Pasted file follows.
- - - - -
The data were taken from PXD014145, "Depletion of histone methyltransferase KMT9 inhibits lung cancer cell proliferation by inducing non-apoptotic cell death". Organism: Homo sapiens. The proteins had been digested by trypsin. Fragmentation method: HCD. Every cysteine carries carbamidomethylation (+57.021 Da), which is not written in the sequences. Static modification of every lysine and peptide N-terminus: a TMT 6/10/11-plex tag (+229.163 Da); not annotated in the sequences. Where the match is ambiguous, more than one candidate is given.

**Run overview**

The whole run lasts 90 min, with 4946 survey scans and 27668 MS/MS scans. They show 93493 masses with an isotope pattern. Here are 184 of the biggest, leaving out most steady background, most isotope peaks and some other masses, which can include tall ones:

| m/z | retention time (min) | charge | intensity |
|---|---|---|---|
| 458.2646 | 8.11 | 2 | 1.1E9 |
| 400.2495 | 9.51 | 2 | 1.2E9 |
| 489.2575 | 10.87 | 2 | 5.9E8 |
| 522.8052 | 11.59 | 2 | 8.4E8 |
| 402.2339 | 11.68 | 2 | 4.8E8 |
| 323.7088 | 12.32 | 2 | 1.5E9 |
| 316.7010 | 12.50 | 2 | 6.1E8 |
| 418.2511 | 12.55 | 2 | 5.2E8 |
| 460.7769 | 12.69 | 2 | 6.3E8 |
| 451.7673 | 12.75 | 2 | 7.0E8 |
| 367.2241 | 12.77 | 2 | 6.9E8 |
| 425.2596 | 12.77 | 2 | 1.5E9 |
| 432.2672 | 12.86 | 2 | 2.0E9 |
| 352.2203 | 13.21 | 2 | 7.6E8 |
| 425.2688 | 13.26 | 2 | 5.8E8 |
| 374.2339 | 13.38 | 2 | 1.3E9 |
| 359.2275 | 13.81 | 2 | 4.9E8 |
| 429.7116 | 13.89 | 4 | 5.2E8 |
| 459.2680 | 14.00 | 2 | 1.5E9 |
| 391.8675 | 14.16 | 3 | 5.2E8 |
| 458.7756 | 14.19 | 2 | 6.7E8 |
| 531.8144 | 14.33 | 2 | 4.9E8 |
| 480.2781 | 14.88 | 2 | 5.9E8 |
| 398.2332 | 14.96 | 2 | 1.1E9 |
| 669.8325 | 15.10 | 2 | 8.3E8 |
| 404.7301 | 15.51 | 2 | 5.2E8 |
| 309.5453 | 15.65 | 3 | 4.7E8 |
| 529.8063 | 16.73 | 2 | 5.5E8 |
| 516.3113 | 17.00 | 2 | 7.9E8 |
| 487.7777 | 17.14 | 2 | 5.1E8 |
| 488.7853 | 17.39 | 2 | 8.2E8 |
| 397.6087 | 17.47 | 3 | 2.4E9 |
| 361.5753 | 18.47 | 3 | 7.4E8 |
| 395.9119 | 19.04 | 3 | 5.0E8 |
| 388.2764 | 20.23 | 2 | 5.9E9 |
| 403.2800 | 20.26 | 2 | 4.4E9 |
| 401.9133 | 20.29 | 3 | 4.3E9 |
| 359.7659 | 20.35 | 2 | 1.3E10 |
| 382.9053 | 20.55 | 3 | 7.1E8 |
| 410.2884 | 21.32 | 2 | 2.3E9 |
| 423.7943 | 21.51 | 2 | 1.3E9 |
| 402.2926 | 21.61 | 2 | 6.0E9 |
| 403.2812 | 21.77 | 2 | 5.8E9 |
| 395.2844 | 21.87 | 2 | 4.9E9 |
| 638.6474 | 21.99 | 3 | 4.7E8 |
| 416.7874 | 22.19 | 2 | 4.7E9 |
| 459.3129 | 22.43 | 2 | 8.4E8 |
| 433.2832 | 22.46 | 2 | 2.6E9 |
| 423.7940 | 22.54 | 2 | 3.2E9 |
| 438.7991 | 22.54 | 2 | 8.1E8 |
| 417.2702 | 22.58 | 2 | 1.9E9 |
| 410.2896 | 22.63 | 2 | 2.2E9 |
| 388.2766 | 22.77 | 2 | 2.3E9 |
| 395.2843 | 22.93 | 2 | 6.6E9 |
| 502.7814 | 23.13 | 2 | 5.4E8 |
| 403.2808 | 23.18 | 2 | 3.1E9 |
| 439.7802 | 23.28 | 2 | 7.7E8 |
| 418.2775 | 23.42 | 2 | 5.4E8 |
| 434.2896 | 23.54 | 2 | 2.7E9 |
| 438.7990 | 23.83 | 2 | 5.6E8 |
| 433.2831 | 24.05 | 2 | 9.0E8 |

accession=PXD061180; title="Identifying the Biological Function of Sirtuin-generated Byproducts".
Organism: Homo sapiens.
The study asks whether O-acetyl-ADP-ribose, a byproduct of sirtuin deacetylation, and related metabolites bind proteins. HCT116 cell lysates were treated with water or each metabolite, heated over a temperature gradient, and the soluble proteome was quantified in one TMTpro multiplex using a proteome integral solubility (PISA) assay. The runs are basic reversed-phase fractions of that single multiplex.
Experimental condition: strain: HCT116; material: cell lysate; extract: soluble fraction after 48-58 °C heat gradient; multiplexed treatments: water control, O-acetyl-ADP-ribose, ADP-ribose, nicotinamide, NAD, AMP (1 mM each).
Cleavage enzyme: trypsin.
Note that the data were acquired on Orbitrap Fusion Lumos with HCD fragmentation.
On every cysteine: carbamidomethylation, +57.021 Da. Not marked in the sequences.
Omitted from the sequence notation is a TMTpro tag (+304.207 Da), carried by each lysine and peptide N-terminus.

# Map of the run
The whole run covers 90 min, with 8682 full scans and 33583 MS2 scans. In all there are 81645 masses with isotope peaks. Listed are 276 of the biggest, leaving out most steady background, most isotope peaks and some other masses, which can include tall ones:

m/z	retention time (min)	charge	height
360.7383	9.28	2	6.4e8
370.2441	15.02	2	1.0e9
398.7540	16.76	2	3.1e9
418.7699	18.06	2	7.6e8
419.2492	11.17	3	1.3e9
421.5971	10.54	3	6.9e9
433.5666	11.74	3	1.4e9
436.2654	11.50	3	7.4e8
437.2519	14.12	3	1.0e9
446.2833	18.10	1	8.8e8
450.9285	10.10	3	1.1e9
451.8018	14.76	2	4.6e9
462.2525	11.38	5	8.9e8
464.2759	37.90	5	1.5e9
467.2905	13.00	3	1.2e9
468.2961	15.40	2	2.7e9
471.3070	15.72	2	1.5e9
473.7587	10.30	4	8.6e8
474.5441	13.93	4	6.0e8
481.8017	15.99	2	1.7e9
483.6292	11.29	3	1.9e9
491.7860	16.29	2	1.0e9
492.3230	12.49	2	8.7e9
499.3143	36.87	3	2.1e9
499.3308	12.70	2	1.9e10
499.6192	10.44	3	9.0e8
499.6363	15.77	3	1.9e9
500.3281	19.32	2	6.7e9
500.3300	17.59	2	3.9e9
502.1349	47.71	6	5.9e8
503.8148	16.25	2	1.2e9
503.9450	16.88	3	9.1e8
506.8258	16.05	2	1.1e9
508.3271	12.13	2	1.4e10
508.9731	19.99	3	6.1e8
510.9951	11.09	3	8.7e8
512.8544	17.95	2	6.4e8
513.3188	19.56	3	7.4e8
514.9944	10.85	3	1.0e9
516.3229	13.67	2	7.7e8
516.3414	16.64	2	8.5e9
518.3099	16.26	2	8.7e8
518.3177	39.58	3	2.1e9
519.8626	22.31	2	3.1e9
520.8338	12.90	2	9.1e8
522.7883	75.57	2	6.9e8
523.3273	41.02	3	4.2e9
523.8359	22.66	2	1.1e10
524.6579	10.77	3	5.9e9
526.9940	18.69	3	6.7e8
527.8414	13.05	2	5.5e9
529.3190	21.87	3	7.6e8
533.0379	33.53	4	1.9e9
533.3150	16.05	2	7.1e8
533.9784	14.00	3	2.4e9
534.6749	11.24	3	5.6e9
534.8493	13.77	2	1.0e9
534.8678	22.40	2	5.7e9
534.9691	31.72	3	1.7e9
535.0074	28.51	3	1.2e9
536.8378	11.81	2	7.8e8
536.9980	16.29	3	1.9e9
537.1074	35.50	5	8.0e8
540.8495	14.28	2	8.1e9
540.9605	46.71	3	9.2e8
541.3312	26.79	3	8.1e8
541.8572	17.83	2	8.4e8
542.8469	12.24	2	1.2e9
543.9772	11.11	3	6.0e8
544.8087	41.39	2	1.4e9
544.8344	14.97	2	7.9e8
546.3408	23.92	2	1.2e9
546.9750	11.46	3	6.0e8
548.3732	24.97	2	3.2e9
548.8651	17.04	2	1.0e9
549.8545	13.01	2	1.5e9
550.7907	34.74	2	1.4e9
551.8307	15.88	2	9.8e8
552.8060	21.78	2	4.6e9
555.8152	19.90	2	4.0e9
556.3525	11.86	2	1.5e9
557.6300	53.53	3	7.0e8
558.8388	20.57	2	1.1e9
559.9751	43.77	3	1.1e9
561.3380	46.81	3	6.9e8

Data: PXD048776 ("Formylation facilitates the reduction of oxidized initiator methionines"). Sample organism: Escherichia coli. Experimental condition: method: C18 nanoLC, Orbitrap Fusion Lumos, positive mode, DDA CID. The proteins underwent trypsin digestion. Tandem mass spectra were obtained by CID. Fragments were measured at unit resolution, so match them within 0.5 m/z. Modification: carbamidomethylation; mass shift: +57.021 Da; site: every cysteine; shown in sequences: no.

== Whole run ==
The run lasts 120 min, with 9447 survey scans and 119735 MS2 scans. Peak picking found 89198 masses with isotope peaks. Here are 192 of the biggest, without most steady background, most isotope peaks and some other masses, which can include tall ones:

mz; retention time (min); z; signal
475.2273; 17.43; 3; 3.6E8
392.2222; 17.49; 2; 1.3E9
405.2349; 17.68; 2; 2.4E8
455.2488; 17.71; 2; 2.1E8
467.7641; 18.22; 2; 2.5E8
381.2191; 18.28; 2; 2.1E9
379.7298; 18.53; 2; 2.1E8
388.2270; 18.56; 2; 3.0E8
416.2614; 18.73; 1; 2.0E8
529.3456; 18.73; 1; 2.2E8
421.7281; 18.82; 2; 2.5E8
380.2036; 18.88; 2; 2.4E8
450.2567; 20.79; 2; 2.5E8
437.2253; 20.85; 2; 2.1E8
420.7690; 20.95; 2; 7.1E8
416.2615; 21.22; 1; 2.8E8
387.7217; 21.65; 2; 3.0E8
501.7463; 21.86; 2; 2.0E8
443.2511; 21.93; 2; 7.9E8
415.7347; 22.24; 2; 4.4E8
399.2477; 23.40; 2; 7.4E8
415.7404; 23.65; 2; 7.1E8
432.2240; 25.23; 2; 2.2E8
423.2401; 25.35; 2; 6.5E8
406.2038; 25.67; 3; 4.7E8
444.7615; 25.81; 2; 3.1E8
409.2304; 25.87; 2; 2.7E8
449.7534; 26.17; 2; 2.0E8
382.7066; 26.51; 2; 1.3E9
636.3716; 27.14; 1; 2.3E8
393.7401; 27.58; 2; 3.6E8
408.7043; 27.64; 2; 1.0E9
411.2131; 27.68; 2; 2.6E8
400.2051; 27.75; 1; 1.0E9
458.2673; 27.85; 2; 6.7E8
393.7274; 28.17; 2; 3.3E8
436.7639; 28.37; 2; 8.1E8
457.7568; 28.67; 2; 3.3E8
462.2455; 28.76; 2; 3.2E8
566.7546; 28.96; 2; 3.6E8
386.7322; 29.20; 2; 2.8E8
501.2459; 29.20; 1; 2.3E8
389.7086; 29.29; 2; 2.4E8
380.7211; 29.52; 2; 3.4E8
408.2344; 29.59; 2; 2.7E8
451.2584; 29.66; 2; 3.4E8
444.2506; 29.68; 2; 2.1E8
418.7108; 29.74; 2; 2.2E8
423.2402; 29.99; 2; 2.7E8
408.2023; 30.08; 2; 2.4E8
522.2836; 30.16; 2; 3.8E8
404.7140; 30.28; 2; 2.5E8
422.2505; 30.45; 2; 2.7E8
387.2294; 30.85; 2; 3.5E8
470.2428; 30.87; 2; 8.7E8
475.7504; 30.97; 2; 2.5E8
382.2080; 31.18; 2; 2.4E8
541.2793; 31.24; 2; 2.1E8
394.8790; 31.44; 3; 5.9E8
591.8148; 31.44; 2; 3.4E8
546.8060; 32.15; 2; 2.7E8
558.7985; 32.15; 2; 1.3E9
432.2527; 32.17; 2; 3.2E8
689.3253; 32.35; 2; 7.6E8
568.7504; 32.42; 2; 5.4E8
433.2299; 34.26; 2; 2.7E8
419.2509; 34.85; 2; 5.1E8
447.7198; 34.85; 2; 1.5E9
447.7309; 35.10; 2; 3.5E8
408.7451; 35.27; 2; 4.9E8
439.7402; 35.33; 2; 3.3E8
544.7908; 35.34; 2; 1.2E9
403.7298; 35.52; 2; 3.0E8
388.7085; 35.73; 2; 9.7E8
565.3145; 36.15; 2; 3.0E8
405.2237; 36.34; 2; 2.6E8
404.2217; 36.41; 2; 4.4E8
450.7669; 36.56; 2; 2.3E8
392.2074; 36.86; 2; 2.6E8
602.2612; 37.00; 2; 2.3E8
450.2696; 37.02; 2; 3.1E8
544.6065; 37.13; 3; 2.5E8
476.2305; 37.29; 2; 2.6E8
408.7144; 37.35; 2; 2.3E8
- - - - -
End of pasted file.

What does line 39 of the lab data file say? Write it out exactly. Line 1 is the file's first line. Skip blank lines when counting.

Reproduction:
| 395.9119 | 19.04 | 3 | 5.0E8 |